Including comments is important because it is likely that someone will
    have to use or modify the code besides the original programmer.  Even
    the original programmer will appreciate comments on code written six
    months earlier.  On the other hand, code that is well-organized and
    written in a straightforward way should require reasonably sparse

  public CrrA() {

--> This method, which has the same name as the class, does all the initial
    work that is required when a new object of this type is created, in
    this case (for an applet) in response to a call from a .html file (in
    this case CrrA.html).  This is called a Constructor.

    setLayout(new BorderLayout());

--> A layout object of class BorderLayout is arranged in a rectangle with
    a rectangle in the center ("Center"), rectangles on top and bottom
    ("North" and "South"), and rectangles on the sides ("East" and
    "West").  The setLayout method (by default of the current object, an
    applet of class CrrA we are constructing) says to make the new
    BorderLayout object the layout of the current object.

    add("North",new Label("Binomial Option Pricing Applet",Label.CENTER));

--> Add a new Label "Binomial Option Pricing Applet" at the top of the
    applet.  The second argument Label.CENTER to Label indicates this should
    be centered.

    Panel centr = new Panel();
      centr.setLayout(new FlowLayout());

--> The center of the new applet should be a new panel named centr.  The
    new panel should have a layout of type FlowLayout, which means put objects
    added to it in a row horizontally until space is gone and then start again
    below.  In this case, we expect all parts of the panel to fit on one line
    and therefore we do not plan to start again.

      Panel inputs = new Panel();
        inputs.setLayout(new GridLayout(7,1));

--> The panel called inputs is the first panel we will put in centr.  Its layout
    is of a type called GridLayout, which in this case means 7 equally-sized
    cells arranged in 7 rows and one column.

        Panel row0 = new Panel();

--> "Panel" declares the type of the variable row0, which is the name
    assigned to a newly created panel object.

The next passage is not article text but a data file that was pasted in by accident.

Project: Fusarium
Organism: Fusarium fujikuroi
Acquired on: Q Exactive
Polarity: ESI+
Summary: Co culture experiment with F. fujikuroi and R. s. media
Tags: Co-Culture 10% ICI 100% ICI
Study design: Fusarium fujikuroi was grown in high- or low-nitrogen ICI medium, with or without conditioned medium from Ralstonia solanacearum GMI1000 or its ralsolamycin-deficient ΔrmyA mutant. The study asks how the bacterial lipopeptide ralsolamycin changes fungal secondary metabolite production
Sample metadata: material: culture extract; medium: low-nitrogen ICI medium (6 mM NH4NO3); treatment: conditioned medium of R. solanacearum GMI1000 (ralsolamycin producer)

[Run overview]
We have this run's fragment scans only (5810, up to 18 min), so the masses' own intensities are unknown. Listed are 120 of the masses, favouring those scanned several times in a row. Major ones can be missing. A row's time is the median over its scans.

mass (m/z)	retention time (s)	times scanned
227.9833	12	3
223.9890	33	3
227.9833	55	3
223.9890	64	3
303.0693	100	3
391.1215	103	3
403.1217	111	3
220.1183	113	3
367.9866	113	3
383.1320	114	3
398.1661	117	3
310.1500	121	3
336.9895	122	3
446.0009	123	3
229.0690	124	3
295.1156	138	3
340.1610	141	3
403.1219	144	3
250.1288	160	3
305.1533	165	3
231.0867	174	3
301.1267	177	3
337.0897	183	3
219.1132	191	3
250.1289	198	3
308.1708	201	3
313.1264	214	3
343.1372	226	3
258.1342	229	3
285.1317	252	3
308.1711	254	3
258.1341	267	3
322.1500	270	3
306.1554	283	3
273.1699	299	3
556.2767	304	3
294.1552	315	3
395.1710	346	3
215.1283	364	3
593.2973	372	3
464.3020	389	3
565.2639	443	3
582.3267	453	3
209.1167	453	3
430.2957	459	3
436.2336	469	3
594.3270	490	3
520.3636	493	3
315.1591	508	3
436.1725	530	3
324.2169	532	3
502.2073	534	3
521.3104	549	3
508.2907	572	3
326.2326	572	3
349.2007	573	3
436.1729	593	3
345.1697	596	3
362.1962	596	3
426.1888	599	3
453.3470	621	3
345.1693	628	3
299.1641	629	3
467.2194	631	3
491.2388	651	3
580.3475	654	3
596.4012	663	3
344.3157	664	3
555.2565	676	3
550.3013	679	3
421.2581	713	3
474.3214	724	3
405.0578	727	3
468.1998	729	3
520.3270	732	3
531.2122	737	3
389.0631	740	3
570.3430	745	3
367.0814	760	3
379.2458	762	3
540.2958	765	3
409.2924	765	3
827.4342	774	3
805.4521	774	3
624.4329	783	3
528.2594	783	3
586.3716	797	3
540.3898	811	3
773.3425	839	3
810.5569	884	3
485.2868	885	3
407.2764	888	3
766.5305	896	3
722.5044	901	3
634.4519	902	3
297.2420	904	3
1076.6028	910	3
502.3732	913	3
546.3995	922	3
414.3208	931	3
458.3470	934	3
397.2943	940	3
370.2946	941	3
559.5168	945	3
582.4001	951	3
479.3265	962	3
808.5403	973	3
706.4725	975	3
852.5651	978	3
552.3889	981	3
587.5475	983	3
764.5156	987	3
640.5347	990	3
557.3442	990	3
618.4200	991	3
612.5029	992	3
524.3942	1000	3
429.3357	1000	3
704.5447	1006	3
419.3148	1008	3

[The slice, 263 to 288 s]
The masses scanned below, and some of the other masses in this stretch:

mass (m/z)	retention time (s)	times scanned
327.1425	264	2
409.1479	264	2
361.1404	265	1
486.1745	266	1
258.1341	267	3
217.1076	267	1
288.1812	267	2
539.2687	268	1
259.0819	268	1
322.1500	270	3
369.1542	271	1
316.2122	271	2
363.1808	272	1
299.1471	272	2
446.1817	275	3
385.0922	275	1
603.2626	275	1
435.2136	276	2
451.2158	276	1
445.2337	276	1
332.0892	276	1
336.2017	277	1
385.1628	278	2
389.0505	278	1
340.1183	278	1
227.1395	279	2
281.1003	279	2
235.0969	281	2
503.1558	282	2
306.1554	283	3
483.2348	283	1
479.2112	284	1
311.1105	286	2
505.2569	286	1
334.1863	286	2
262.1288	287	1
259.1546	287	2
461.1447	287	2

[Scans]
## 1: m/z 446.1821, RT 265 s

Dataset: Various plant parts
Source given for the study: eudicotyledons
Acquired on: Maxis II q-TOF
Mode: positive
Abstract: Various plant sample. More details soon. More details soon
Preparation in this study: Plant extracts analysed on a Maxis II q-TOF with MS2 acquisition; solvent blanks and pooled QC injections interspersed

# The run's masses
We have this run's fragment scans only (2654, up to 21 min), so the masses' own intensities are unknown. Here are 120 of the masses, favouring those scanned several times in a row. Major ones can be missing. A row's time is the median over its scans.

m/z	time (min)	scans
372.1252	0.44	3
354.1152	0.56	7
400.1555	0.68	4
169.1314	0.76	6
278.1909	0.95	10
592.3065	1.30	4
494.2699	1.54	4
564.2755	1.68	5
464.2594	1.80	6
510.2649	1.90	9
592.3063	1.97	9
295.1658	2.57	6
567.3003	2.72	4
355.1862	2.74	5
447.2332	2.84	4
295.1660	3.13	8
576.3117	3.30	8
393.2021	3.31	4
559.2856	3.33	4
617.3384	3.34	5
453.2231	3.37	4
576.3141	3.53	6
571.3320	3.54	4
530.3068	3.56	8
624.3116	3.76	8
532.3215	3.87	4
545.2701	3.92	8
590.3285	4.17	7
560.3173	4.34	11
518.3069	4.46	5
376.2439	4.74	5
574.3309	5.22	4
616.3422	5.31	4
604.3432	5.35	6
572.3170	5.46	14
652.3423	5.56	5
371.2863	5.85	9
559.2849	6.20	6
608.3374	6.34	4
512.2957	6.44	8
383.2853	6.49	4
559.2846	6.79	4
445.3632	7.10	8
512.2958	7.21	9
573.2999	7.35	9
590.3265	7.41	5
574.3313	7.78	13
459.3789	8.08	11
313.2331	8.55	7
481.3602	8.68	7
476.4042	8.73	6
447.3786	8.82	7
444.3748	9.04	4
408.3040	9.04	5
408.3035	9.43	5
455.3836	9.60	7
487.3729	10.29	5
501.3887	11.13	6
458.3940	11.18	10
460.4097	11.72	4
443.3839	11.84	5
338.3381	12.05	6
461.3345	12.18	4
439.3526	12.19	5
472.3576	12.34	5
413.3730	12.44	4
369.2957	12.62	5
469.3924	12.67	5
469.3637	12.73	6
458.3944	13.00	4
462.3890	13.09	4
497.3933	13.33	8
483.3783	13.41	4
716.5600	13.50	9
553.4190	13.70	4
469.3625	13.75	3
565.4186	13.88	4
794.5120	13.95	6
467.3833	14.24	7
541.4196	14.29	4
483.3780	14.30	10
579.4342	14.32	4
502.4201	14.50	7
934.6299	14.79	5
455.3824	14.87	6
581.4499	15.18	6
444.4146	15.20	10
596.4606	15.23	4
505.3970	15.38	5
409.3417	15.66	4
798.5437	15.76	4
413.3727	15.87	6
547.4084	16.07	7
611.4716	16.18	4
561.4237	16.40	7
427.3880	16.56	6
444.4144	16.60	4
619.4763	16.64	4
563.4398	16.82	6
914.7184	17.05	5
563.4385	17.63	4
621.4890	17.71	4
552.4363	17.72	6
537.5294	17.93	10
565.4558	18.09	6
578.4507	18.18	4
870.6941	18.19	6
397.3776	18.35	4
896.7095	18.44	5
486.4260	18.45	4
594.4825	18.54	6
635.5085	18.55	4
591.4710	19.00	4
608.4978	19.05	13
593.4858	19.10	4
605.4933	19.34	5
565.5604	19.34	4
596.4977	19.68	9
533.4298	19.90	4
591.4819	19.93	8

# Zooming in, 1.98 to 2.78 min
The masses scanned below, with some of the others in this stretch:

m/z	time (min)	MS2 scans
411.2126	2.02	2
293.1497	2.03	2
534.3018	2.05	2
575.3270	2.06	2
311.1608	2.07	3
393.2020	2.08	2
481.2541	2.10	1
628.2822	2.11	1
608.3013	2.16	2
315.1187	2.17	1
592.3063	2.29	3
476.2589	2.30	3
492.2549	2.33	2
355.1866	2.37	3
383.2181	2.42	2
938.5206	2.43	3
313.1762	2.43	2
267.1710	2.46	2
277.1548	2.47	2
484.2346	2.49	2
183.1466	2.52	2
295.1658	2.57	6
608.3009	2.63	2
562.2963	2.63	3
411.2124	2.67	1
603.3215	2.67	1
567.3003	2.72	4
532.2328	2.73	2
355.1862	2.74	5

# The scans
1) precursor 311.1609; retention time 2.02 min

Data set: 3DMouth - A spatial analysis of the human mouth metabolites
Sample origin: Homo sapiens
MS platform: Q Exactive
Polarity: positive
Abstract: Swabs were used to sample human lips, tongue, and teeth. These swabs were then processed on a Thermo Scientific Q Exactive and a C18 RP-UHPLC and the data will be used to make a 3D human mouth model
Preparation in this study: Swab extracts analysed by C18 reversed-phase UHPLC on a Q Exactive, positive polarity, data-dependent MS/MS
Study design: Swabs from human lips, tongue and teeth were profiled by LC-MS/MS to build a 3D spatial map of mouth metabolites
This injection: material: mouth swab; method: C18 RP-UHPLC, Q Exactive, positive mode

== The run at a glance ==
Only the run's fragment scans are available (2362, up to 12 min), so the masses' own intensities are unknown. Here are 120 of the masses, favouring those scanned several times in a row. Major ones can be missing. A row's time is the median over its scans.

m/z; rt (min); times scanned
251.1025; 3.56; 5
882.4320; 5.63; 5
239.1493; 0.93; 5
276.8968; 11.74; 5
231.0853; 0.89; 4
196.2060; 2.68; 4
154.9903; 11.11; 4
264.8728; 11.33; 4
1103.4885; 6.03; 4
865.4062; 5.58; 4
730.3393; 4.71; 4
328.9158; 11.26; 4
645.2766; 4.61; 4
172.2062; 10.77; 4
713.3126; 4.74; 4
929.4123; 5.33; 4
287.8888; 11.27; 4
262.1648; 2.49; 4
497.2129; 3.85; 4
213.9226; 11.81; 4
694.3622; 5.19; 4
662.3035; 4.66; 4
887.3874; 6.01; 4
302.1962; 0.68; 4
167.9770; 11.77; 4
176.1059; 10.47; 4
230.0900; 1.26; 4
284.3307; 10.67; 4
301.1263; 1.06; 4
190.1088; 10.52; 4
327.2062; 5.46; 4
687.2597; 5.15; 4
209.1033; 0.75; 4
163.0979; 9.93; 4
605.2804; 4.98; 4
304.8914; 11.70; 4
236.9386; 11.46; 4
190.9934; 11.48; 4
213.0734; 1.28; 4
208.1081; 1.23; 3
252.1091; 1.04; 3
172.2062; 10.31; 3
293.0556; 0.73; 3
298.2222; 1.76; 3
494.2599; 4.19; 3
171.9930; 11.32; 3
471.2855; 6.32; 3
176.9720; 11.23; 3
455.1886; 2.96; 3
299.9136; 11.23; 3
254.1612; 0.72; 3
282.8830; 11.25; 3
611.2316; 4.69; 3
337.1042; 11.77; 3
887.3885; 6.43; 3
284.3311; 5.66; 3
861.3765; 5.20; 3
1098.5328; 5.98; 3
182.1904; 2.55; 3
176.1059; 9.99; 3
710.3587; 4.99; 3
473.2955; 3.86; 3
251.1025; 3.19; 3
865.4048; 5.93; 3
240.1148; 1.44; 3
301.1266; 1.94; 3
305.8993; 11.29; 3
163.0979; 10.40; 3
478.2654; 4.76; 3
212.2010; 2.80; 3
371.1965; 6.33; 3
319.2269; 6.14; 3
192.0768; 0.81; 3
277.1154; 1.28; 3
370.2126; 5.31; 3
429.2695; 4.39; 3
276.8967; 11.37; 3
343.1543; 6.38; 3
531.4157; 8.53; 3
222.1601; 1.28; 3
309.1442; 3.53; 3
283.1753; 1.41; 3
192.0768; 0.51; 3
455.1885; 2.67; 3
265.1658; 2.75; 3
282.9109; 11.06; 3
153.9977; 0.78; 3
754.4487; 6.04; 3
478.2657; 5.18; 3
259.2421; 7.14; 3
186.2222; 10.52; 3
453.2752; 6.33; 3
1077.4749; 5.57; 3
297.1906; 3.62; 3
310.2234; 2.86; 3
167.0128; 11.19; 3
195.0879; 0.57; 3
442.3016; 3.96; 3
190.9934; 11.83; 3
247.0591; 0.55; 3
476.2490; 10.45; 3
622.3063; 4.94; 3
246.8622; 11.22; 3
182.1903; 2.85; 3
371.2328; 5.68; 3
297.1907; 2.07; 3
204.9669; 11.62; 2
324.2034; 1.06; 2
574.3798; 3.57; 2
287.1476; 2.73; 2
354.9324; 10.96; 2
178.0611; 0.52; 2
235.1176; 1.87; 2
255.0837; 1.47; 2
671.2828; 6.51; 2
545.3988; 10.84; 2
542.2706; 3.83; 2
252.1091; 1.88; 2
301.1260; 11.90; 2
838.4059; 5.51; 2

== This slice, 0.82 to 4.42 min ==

row0.setLayout(new FlowLayout(FlowLayout.LEFT));

--> row0 is given a new layout of type FlowLayout, left-justified

        row0.add(Strike = new TextField("50",8));
        row0.add(new Label("Option Strike Price"));

--> To row0, we add a textfield 8 characters wide initially containing
    the input 50, and a label "Option Strike Price".  Strike is the
    name of the TextField in row0.


--> row0 is added to the new object of type CrrControls (the input panel)
    whose Constructor this is.

--> rows 1-5 work the same way:

        Panel row1 = new Panel();
        row1.setLayout(new FlowLayout(FlowLayout.LEFT));
        row1.add(S0 = new TextField("50",8));
        row1.add(new Label("Underlying Stock Price"));
        Panel row2 = new Panel();
        row2.setLayout(new FlowLayout(FlowLayout.LEFT));
        row2.add(sigma = new TextField("40",8));
        row2.add(new Label("Annual Standard Deviation %"));
        Panel row3 = new Panel();
        row3.setLayout(new FlowLayout(FlowLayout.LEFT));
        row3.add(r = new TextField("5",8));
        row3.add(new Label("Annual Interest Rate %"));
        Panel row4 = new Panel();
        row4.setLayout(new FlowLayout(FlowLayout.LEFT));
        row4.add(ttm = new TextField("0.25",8));
        row4.add(new Label("Time to Maturity (yrs)"));
        Panel row5 = new Panel();
        row5.setLayout(new FlowLayout(FlowLayout.LEFT));
        row5.add(nper = new TextField("10",8));
        row5.add(new Label("Number of Subperiods (whole number)"));

        row6 = new Button("Recompute");

--> row6 is a Button with the word Recompute on it.  row6 is added
    to our input panel object.


--> and the entire input panel is added to the center panel of the applet.

      Panel results = new Panel();
        results.setLayout(new GridLayout(6,1));

--> The panel called results is the second panel we will put in centr.  Like
    inputs, it has a Layout of type GridLayout, which in this case means 6
    equally-sized cells arranged in 6 rows and one column.

        results.add(new Label(""));
        results.add(new Label(""));

--> The first two cells in results are blank labels.

        results.add(new Label("Call Option Value:"));
        optval = new Label("",Label.LEFT);

--> The third cell is a Label describing the result in the fourth cell, which
    is a left-justified Label optval, resized to have a width of 180 pixels.

        results.add(new Label(""));
        results.add(new Label(""));

--> and the final two cells in results are two more blank Labels.


--> the entire results panel is added to the center panel of the applet.


--> and the center panel is added where it belongs.  Caution:  using add(centr);
    instead of add("Center",centr); will cause problems in a BorderLayout.  In